Astoria’s Got A Coyote Problem?

For the last 2 years, the animal advocate Paul Santell has cared for a colony of around 20 stray cats at the Bowery Bay Plant, right around the East River. Workers have fed the cats daily, and Santell has even gone as far as getting the cats neutered and vaccinated.

Image: Paul Santell/DNAinfo

Image: Paul Santell/DNAinfo

However Santell and other workers have recently been told to stop feeding the cats in an effort to keep coyotes away.

The ban, which went up on Tuesday, has meant that along with potentially keeping coyotes out, the cats have also been going without regular meals.

While the ban is in place to keep the coyotes from the wastewater treatment facility, workers have grown accustomed to caring for their feline companions.  Department of Environmental Protection are the ones operating the plant. They took under consideration warnings from both city and state wildlife experts.

What do you think about the cats at the plant?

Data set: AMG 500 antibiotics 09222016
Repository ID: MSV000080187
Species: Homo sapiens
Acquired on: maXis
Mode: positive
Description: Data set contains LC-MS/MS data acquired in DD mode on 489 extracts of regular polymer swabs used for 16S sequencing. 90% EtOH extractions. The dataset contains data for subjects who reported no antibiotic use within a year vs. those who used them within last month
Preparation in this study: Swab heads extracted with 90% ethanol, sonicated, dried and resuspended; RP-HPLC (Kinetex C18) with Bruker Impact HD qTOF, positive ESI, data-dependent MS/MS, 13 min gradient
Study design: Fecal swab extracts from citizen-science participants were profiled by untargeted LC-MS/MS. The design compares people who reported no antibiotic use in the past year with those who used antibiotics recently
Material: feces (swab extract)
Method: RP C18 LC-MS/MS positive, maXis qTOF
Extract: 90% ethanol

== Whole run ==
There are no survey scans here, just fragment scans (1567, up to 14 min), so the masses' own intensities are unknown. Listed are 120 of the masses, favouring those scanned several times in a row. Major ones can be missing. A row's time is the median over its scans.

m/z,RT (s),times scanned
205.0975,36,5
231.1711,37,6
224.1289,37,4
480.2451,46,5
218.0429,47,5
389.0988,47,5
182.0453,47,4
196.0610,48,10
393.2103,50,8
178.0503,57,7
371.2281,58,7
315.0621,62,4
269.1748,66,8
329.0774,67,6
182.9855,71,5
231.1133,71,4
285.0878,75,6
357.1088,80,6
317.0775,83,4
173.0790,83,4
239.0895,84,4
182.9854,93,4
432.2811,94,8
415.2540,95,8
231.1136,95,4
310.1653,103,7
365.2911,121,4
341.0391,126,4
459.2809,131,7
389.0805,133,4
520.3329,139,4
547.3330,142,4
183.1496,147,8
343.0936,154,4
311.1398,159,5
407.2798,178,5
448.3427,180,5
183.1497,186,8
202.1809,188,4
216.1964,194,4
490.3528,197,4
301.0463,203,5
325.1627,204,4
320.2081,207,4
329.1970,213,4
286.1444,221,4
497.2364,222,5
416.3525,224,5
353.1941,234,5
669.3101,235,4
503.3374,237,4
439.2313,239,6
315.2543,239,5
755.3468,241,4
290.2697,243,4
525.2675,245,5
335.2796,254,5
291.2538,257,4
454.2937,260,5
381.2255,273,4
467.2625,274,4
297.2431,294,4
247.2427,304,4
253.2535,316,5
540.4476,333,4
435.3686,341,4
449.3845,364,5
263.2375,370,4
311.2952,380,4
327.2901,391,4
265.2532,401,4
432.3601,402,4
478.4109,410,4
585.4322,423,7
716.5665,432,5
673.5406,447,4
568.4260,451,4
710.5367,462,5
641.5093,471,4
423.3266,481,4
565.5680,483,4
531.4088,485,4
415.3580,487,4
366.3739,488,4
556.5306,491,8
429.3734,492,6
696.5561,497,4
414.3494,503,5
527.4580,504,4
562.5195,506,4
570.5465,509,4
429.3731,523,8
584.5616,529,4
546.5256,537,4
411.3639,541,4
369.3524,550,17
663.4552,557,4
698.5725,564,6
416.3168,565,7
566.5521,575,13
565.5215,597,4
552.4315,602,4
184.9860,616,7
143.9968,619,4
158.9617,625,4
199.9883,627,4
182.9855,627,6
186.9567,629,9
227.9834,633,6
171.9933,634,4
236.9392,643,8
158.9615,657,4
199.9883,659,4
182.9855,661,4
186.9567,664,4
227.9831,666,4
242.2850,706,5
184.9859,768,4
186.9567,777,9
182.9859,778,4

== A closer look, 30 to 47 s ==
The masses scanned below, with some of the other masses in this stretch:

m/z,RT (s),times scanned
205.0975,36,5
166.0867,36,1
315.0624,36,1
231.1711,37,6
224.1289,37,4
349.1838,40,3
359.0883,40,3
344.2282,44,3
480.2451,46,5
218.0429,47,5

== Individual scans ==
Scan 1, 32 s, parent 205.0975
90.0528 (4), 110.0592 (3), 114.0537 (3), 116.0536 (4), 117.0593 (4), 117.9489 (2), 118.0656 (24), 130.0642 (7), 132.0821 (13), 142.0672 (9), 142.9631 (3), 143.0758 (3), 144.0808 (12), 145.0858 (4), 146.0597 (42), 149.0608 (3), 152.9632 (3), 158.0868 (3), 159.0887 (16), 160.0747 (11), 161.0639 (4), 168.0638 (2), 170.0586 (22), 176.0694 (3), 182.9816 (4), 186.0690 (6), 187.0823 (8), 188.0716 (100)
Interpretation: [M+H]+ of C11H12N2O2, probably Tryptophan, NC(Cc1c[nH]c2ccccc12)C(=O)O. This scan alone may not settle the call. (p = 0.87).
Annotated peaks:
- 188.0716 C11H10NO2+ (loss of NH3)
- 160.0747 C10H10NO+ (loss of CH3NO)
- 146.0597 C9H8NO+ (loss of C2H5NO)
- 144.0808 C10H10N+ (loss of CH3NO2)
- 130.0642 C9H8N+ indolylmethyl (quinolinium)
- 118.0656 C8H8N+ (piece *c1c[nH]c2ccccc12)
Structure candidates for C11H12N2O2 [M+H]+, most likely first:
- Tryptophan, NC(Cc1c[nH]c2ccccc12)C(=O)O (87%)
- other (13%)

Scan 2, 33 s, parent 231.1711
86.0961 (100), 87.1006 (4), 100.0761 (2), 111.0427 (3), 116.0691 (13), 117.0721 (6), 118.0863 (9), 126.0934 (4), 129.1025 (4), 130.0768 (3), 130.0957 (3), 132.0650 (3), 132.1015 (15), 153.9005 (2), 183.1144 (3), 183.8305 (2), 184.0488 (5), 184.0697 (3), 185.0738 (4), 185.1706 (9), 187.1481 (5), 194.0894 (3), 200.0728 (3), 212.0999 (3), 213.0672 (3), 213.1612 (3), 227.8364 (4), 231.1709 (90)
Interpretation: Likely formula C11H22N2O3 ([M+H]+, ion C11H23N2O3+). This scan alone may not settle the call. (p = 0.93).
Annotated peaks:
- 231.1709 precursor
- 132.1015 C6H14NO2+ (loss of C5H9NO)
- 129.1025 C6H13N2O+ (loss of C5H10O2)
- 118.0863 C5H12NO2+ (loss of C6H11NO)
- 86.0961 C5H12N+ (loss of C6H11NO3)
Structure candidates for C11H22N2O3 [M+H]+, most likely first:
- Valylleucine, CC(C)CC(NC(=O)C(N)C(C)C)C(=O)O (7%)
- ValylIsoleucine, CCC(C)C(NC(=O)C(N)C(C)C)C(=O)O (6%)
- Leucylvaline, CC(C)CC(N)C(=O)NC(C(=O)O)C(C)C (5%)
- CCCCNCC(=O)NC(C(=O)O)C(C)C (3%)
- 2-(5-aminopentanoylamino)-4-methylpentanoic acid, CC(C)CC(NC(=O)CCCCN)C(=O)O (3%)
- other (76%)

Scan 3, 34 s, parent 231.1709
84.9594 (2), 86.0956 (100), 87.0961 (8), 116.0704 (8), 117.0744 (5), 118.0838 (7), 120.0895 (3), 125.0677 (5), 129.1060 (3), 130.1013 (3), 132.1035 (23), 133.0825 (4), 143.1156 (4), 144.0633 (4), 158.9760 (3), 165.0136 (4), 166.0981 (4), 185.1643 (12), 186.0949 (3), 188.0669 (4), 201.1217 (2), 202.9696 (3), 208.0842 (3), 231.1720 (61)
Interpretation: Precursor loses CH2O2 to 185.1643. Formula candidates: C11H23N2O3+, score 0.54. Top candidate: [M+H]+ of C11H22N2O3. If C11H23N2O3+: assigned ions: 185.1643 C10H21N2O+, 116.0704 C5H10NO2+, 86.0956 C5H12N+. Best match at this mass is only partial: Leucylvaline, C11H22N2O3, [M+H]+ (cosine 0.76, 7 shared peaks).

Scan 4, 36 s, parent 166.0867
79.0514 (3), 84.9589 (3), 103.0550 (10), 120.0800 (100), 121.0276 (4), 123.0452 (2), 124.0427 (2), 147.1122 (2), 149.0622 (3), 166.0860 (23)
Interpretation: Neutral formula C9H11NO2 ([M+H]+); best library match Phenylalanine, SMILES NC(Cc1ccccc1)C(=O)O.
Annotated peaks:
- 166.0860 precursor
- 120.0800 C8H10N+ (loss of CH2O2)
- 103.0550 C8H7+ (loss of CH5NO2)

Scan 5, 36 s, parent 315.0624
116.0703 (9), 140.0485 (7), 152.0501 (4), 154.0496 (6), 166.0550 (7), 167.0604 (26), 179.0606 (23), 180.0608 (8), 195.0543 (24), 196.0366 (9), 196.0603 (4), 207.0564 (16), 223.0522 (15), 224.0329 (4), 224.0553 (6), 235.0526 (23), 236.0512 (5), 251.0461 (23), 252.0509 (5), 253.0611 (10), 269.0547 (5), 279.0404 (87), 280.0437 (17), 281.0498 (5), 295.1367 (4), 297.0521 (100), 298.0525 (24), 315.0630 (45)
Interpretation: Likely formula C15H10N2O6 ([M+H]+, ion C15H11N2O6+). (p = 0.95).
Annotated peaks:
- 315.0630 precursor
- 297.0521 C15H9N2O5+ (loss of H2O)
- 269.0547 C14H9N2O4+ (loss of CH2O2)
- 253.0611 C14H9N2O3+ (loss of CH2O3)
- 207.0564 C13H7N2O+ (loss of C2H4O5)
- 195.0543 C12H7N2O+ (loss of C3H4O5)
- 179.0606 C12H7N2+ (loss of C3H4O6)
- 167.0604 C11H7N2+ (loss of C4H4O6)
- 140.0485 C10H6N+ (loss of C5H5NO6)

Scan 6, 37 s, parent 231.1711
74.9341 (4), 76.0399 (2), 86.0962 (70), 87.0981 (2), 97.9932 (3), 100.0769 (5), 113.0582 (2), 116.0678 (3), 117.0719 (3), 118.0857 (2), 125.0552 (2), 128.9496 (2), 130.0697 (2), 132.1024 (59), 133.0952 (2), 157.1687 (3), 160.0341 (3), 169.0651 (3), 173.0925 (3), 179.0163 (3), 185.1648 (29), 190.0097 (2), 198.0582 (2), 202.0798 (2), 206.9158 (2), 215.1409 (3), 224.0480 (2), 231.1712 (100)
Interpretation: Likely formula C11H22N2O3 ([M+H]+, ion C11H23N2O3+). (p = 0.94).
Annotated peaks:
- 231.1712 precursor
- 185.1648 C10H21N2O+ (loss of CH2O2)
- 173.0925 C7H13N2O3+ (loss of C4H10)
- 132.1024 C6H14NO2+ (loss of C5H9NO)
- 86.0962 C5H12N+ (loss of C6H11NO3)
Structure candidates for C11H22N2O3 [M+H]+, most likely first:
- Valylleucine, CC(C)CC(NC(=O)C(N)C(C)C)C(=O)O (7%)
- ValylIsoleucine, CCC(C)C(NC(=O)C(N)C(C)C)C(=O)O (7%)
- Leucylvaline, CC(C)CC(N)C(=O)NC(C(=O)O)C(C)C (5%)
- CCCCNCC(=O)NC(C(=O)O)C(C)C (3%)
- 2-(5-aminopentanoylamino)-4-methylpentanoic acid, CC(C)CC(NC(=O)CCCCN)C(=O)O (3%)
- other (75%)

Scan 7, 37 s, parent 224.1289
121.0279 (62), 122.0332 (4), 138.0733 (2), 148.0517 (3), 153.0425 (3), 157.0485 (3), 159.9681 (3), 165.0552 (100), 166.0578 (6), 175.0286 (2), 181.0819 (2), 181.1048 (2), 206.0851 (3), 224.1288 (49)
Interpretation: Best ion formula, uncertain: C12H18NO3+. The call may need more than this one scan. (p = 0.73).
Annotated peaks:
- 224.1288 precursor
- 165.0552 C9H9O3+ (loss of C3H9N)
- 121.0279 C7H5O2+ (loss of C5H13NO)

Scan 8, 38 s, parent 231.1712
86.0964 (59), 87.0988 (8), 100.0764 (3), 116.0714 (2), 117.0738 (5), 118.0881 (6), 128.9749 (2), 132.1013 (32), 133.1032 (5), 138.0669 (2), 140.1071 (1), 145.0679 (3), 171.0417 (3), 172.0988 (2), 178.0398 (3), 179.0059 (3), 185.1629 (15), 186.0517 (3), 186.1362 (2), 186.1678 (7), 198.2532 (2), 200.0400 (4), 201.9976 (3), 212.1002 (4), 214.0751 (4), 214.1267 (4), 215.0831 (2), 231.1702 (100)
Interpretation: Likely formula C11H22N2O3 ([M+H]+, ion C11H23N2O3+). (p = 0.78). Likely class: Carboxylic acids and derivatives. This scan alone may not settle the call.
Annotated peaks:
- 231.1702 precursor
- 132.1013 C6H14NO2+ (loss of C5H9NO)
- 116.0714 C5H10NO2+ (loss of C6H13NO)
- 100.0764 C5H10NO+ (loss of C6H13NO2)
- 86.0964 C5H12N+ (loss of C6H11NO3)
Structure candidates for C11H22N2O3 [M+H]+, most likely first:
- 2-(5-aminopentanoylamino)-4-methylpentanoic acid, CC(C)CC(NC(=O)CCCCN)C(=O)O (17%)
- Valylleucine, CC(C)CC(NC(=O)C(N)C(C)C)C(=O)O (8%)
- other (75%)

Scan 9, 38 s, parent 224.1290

Specialists have also come forth, backing the states ban on feeding the cats, stating that constant care for them only makes them dependent and keeps

them there. Cat food left outside also has the potential to attract not just coyotes, but

Image: Theodore Parisienne/NYDailynews

Image: Theodore Parisienne/NYDailynews

also raccoons, skunks, and other wildlife.

In the last two years that Santell has cared for the cats their numbers have decreased. Due to the practice of the TNR method, Trap, Neuter and Return, numbers have dropped from nearly 50, to around 20. Santell stated that he also had several of the cats adopted, finding them good homes.

Santell, like the other workers, believe that stopping the caring for the cats won’t necessarily stop the coyotes. There are local food shops which also draw wildlife. Not to mention the fact that the cats help in keeping the rat population down at the plant.

*Featured Image Via Theodore Parisienne/nydailynews